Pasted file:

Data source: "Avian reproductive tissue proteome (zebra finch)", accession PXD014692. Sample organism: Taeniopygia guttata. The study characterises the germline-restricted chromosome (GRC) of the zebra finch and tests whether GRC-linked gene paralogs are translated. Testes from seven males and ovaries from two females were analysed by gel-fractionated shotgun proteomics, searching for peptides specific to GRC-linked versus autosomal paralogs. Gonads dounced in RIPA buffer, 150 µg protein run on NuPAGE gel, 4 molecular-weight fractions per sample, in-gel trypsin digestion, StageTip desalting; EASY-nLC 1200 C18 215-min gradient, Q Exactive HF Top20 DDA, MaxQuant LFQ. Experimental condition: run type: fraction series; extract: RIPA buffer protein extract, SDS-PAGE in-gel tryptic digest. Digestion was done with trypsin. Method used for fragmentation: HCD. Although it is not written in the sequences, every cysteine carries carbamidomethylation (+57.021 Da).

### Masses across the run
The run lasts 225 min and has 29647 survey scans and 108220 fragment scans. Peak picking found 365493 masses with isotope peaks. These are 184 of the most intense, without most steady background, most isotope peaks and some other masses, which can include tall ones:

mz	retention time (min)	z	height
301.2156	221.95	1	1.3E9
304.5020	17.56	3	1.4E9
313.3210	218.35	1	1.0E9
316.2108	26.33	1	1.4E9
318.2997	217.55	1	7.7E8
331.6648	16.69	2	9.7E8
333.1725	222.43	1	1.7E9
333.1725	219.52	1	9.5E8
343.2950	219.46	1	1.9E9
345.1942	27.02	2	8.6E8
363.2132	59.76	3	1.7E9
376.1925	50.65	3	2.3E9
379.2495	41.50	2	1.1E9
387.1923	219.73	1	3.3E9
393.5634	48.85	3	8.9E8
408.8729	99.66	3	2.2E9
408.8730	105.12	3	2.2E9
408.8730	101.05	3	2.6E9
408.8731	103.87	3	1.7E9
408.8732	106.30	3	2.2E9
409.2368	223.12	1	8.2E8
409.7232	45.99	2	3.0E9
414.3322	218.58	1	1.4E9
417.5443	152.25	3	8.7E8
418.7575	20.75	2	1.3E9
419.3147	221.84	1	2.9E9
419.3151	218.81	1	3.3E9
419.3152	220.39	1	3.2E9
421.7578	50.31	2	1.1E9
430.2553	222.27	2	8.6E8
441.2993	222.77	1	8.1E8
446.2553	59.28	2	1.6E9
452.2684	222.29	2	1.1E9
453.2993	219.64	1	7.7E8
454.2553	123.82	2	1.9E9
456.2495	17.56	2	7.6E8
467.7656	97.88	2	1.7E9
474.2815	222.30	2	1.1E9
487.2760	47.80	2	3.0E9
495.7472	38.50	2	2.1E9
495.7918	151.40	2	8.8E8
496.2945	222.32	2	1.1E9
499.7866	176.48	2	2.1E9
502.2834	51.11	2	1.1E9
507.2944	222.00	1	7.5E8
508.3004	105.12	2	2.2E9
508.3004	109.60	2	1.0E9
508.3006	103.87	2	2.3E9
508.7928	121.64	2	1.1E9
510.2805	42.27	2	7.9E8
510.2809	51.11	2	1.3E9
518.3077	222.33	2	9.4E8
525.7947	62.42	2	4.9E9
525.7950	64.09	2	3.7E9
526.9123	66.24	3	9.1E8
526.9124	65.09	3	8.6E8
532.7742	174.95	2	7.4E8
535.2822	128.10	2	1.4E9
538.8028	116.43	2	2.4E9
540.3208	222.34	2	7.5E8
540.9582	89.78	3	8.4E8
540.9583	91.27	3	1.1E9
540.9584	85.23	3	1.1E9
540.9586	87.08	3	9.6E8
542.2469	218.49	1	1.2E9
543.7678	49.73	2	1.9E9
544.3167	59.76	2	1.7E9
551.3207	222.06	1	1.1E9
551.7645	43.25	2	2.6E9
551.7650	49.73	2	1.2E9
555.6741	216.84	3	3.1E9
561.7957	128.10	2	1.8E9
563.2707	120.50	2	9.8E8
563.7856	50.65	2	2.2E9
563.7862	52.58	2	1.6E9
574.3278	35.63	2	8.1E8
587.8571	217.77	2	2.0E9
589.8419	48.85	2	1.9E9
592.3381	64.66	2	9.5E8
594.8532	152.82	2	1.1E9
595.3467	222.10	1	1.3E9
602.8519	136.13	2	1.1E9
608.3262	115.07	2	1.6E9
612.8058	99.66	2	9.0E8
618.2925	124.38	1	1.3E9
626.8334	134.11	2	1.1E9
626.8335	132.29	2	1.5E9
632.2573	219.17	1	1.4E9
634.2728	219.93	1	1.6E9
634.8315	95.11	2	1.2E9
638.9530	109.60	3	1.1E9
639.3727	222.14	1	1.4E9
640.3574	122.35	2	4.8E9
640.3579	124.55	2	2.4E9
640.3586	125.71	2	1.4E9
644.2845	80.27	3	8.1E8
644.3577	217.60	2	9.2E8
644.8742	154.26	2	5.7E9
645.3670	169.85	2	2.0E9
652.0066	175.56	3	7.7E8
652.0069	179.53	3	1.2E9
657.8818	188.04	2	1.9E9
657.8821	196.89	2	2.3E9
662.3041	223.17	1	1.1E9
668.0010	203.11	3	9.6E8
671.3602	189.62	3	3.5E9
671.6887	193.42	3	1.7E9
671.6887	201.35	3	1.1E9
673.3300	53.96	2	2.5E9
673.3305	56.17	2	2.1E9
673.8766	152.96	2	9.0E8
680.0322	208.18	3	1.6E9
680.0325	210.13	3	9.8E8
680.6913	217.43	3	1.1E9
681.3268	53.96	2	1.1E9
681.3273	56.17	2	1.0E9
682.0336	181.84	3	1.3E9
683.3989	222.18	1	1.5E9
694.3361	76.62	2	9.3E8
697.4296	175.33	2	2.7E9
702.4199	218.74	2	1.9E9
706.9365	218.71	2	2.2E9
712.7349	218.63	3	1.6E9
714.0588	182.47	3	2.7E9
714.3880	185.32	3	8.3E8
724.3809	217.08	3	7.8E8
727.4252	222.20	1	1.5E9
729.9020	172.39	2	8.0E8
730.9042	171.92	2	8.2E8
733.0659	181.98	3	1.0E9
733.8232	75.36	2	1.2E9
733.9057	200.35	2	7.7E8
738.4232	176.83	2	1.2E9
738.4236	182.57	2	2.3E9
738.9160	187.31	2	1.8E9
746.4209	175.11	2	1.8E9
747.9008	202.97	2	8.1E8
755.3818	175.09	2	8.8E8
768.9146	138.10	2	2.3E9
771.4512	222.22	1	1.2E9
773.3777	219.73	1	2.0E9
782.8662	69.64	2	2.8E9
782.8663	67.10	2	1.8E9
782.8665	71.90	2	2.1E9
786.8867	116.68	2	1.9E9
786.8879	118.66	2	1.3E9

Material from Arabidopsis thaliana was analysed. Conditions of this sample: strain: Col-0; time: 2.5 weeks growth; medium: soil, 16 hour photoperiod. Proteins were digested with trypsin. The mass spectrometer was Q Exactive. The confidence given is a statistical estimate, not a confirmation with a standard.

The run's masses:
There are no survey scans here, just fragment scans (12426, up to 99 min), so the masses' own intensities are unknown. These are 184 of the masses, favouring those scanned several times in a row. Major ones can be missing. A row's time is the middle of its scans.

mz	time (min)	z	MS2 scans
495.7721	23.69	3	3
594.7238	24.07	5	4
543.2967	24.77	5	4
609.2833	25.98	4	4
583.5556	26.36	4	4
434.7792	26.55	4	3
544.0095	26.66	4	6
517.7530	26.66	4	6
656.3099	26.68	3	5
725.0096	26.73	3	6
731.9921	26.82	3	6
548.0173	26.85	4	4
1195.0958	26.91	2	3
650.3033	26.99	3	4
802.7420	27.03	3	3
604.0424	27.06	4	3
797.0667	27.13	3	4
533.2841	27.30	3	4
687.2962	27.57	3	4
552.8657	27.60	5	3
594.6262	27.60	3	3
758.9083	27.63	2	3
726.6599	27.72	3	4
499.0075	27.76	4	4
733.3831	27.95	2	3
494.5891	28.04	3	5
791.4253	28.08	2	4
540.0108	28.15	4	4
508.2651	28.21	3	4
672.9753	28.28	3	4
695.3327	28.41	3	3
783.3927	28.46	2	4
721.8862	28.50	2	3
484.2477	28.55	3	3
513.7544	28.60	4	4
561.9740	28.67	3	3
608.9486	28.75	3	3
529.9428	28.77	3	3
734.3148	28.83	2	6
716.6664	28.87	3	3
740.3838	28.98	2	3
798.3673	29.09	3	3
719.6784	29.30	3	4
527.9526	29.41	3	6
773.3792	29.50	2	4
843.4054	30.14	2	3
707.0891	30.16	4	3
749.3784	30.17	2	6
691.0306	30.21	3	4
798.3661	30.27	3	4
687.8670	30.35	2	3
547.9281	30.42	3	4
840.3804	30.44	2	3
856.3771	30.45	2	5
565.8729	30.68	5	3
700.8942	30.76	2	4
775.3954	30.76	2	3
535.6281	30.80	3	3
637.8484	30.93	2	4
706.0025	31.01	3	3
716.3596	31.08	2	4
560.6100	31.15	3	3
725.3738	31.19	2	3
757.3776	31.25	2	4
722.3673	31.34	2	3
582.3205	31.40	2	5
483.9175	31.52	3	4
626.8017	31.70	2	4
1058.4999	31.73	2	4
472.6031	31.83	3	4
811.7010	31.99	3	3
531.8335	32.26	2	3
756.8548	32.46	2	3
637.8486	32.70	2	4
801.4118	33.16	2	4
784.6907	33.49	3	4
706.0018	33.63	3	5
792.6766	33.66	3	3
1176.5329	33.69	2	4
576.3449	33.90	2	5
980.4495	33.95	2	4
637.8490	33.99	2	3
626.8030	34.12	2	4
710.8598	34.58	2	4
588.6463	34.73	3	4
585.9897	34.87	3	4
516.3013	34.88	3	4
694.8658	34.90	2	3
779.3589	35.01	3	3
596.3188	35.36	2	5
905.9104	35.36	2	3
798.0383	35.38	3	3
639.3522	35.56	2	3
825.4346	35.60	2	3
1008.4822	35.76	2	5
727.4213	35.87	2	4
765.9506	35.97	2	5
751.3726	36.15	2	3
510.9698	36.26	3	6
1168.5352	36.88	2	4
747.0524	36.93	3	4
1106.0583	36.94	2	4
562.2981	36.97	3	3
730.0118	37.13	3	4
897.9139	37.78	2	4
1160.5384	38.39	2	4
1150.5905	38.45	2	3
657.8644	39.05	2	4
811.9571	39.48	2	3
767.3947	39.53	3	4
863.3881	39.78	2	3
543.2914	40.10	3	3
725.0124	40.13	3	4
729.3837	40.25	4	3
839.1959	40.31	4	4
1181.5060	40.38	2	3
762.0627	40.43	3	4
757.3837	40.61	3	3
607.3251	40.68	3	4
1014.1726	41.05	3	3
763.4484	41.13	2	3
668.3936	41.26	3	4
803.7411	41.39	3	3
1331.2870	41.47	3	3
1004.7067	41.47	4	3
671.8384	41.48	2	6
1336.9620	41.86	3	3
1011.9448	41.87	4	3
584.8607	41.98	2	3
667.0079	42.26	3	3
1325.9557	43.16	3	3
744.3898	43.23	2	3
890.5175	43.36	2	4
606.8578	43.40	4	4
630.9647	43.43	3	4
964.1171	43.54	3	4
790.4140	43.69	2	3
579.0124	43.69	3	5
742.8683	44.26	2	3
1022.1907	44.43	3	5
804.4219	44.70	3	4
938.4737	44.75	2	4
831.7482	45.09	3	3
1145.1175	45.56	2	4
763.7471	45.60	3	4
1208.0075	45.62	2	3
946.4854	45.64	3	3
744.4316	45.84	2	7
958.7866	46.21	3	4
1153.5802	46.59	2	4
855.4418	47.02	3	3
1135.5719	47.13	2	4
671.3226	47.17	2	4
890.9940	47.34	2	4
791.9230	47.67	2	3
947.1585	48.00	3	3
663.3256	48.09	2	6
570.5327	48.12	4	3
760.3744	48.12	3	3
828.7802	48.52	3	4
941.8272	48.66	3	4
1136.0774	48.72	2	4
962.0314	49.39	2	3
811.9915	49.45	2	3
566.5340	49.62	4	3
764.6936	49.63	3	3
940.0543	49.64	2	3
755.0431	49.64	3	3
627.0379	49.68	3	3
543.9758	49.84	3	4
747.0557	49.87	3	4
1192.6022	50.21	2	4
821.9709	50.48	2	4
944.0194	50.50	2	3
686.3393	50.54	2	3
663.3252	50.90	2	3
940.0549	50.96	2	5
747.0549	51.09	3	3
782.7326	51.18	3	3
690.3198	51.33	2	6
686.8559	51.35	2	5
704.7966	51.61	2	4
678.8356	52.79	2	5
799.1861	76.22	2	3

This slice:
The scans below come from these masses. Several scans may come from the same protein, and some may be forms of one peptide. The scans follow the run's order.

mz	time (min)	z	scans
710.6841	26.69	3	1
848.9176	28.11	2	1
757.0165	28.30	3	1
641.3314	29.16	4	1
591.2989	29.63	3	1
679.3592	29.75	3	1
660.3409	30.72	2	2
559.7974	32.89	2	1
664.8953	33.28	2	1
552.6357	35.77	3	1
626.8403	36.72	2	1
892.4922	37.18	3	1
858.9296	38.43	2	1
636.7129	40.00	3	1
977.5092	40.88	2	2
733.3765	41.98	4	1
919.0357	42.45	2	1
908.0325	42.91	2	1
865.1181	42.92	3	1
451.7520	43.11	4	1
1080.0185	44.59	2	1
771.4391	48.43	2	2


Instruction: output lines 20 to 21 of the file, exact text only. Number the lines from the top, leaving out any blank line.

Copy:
408.8729	99.66	3	2.2E9
408.8730	105.12	3	2.2E9